One of America’s most widely celebrated holidays is almost here and along with it comes the fireworks!
While they are a time-honoured and cherished way of celebrating the 4th of July,
the bright lights and deafening noises can be pure misery for your equine friend.
By using the following tips along with some careful planning, however, horse carers and horse owners can keep
the horses in their charge safe and calm.
Try to stick to their normal routine as closely as possible. This means leaving them in their normal environment along with their normal companions. Your horse will do best when in a familiar setting.
Make sure their surroundings are safe. Check stalls thoroughly for any loose boards, sharp or protruding objects. If possible close off outside windows in your barn. In the pasture make sure there are no
barriers (including close fences). If your horse bolts they need plenty of space to slow down before running into any barriers. If your pasture is small consider moving them a couple of days ahead of time to
a larger pasture or barn if necessary.
Try to apply some desensitizing techniques. If your horse will be stalled start playing music softly gradually increasing the volume over a two-week period to help mask the outside noise. Also, start
leaving your barn lights on at night so the flashing from the fireworks is less noticeable. If your horse has never been exposed to fireworks before then consider purchasing some. Starting as far away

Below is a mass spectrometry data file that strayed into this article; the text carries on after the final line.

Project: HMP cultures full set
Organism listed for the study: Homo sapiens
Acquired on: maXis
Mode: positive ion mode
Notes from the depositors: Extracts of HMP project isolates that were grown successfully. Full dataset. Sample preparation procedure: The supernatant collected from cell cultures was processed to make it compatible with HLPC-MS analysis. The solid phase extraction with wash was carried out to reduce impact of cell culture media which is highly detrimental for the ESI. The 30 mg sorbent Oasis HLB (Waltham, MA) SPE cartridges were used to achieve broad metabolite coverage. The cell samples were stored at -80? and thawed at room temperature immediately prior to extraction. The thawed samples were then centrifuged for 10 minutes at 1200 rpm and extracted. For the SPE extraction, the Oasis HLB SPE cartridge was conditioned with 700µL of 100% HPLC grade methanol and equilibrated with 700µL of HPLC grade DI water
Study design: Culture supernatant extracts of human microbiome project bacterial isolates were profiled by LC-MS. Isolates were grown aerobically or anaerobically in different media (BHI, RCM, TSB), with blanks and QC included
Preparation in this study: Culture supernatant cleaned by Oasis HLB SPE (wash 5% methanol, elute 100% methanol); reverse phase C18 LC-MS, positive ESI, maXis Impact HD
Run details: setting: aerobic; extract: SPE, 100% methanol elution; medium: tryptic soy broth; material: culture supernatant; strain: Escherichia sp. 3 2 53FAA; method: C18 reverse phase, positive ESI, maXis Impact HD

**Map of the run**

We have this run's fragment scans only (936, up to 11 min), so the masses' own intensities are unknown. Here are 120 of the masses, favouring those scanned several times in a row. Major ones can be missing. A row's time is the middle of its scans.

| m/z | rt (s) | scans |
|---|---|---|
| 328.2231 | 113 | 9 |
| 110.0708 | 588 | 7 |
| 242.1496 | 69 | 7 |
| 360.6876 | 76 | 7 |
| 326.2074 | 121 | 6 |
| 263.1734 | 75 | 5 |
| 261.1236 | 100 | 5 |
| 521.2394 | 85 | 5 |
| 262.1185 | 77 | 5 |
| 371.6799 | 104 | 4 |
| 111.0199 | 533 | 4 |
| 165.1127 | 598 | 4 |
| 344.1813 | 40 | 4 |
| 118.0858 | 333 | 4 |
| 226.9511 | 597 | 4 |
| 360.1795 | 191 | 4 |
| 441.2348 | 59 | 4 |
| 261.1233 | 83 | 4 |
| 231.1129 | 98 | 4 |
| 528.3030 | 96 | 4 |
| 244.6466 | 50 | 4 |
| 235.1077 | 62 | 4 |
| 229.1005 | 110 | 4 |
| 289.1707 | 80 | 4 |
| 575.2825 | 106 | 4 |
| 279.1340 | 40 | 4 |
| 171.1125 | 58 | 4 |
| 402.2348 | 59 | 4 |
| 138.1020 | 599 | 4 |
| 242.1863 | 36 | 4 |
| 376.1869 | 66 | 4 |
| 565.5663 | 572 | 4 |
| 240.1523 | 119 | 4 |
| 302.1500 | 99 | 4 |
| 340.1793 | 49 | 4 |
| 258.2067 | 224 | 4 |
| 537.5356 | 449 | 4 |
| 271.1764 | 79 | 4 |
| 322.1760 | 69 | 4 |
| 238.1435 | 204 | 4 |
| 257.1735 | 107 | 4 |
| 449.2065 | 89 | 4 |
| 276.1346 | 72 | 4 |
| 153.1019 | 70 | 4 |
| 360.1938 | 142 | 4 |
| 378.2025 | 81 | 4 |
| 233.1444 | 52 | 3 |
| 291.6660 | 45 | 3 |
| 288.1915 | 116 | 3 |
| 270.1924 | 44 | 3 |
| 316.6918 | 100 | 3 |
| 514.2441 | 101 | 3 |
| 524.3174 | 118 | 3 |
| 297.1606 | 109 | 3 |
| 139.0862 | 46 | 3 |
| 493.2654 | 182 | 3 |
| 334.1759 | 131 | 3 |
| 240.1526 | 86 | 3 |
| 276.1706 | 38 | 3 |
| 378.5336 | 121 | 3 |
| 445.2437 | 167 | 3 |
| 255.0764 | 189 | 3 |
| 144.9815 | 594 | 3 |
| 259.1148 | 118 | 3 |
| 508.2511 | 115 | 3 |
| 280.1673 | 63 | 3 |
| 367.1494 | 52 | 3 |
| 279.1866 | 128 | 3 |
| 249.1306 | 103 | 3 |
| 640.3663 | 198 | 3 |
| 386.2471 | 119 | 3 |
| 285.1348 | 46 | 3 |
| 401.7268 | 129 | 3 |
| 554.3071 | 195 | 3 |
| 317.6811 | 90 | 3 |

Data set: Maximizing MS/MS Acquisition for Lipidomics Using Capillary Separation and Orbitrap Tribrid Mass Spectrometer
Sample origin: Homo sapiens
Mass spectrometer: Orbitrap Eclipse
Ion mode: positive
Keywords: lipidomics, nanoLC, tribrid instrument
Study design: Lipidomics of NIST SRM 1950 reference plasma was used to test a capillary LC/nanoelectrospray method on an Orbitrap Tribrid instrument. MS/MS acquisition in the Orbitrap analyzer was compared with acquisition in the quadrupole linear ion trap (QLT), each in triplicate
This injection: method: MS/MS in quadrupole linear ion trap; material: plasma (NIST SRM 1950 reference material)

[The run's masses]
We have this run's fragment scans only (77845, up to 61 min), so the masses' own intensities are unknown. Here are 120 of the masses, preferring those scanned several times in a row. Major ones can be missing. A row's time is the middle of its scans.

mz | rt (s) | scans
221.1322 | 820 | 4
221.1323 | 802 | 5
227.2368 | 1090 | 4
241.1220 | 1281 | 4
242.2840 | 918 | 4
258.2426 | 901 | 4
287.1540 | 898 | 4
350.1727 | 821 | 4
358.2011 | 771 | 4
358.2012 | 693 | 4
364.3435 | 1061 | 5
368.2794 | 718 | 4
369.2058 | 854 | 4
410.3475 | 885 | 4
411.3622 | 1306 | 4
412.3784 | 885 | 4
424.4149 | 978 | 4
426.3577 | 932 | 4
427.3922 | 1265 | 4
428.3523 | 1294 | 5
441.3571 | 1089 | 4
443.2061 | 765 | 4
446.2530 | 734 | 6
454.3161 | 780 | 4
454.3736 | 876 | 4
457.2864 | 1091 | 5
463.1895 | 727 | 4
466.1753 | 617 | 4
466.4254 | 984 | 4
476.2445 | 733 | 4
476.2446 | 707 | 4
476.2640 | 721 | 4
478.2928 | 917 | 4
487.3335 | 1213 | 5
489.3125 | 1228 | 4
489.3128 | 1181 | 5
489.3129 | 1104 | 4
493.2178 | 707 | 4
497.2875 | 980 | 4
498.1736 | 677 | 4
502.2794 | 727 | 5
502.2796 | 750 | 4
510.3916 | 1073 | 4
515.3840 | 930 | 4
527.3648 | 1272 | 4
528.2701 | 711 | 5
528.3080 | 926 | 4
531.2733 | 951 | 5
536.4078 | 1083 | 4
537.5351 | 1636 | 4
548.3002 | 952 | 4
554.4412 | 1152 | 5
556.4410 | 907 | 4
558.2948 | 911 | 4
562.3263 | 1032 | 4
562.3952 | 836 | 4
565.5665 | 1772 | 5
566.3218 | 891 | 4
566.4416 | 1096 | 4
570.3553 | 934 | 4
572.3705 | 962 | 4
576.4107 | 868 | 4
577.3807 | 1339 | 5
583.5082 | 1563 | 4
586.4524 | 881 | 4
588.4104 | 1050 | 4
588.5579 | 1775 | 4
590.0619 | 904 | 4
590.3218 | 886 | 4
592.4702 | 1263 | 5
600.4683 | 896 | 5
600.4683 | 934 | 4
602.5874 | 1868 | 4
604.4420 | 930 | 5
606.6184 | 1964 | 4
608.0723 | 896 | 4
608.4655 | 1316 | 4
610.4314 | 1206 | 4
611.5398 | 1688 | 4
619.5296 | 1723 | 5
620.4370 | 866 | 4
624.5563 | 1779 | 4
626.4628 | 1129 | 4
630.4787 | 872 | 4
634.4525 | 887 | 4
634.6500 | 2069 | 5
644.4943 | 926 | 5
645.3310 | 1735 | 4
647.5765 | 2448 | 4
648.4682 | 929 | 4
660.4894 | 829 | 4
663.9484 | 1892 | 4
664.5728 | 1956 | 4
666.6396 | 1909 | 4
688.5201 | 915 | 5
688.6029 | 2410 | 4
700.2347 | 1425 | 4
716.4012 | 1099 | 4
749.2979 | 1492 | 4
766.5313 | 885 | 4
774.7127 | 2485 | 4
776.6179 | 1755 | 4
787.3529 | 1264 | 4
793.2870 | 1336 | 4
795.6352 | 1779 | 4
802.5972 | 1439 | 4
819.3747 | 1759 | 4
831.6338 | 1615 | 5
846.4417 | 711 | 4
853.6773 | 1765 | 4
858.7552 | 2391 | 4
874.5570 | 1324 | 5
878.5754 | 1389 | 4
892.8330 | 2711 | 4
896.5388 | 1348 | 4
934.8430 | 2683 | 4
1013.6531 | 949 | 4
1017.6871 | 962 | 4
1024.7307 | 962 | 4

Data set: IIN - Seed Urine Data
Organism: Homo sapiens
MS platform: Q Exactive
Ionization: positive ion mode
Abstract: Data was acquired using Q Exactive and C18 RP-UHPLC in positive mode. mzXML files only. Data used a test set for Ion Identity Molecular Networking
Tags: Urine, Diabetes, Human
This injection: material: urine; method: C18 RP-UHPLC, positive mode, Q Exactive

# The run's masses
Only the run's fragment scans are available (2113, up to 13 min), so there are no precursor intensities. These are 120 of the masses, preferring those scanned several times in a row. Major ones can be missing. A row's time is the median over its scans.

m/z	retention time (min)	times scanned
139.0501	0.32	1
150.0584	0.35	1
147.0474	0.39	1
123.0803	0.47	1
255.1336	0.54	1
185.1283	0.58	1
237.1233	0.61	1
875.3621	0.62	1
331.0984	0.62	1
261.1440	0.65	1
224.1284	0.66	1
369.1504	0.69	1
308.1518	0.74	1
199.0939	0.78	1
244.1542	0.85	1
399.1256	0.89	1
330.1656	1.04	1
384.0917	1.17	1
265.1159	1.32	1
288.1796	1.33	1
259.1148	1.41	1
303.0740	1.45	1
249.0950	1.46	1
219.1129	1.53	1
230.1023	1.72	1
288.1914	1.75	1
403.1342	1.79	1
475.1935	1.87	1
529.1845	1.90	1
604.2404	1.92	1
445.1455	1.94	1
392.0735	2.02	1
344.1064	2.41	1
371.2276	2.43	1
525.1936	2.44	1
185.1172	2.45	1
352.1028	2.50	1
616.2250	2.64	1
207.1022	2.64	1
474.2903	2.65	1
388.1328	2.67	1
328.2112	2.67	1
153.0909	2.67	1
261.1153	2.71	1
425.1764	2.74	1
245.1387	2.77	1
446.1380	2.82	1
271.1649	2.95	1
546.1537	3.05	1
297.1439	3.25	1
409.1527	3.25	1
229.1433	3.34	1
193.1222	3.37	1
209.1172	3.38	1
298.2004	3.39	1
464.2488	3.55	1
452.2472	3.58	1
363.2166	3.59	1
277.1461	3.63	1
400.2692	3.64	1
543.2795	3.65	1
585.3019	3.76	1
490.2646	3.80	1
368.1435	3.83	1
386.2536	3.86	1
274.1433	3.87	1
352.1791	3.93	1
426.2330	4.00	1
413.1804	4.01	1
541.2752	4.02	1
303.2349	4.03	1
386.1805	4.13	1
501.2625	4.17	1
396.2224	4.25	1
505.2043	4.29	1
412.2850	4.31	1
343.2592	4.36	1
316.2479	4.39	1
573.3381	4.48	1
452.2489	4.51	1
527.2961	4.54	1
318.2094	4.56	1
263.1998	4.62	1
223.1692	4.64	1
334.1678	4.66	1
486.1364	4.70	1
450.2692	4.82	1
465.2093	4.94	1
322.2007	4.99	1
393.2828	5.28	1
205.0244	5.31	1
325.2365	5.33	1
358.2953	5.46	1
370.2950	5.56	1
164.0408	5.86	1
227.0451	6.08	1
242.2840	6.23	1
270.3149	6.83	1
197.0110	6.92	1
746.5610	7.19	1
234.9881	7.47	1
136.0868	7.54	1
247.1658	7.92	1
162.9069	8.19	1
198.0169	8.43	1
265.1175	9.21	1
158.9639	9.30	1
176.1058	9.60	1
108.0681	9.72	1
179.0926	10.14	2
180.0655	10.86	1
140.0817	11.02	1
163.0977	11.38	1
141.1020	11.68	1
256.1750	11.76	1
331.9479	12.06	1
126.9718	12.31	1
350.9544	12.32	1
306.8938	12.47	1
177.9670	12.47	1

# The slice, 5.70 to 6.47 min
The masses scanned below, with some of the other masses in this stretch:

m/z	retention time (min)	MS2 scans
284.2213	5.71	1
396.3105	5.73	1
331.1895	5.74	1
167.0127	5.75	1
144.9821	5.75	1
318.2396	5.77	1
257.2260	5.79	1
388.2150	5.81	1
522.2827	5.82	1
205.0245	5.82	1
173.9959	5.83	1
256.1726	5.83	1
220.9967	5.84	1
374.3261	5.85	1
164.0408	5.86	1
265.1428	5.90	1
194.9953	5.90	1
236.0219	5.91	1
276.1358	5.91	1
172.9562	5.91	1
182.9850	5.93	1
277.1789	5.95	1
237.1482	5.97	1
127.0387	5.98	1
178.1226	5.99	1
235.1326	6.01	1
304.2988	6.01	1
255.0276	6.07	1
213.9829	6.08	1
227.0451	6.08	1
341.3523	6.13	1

as possible set one off only moving closer when your horse remains totally calm. If you have some help present your horse with a favorite treat right when the firework explodes.
Plan to have someone keep a close watch on your horse during the time of the firework display to ensure a quick response time should something go wrong. The person should be experienced with
horses and should remain calm and positive. Be sure to explain all instructions and provide phone numbers in case of an emergency.
Never leave your horse tied. Even the calmest horse will panic if they feel trapped during a scary situation.
As a last resort for an especially nervous horse, consult your veterinarian about the use of a sedative.
By doing some planning and a few preparations you can make sure this holiday is less stressful for you and your horse.
Article by Guest Writer Christy R Taylor
Christy lives in Arkansas and has a Bachelor of Science in Animal Science with an Equine Science minor. She has owned horses and worked in the horse industry most of her adult life and loves training horses,
some of which have gone on to win barrels and poles at the Arkansas State Horse Show. Christy says she can’t imagine a life without horses.
She also writes a blog for an Instagram account, @eqstyletheory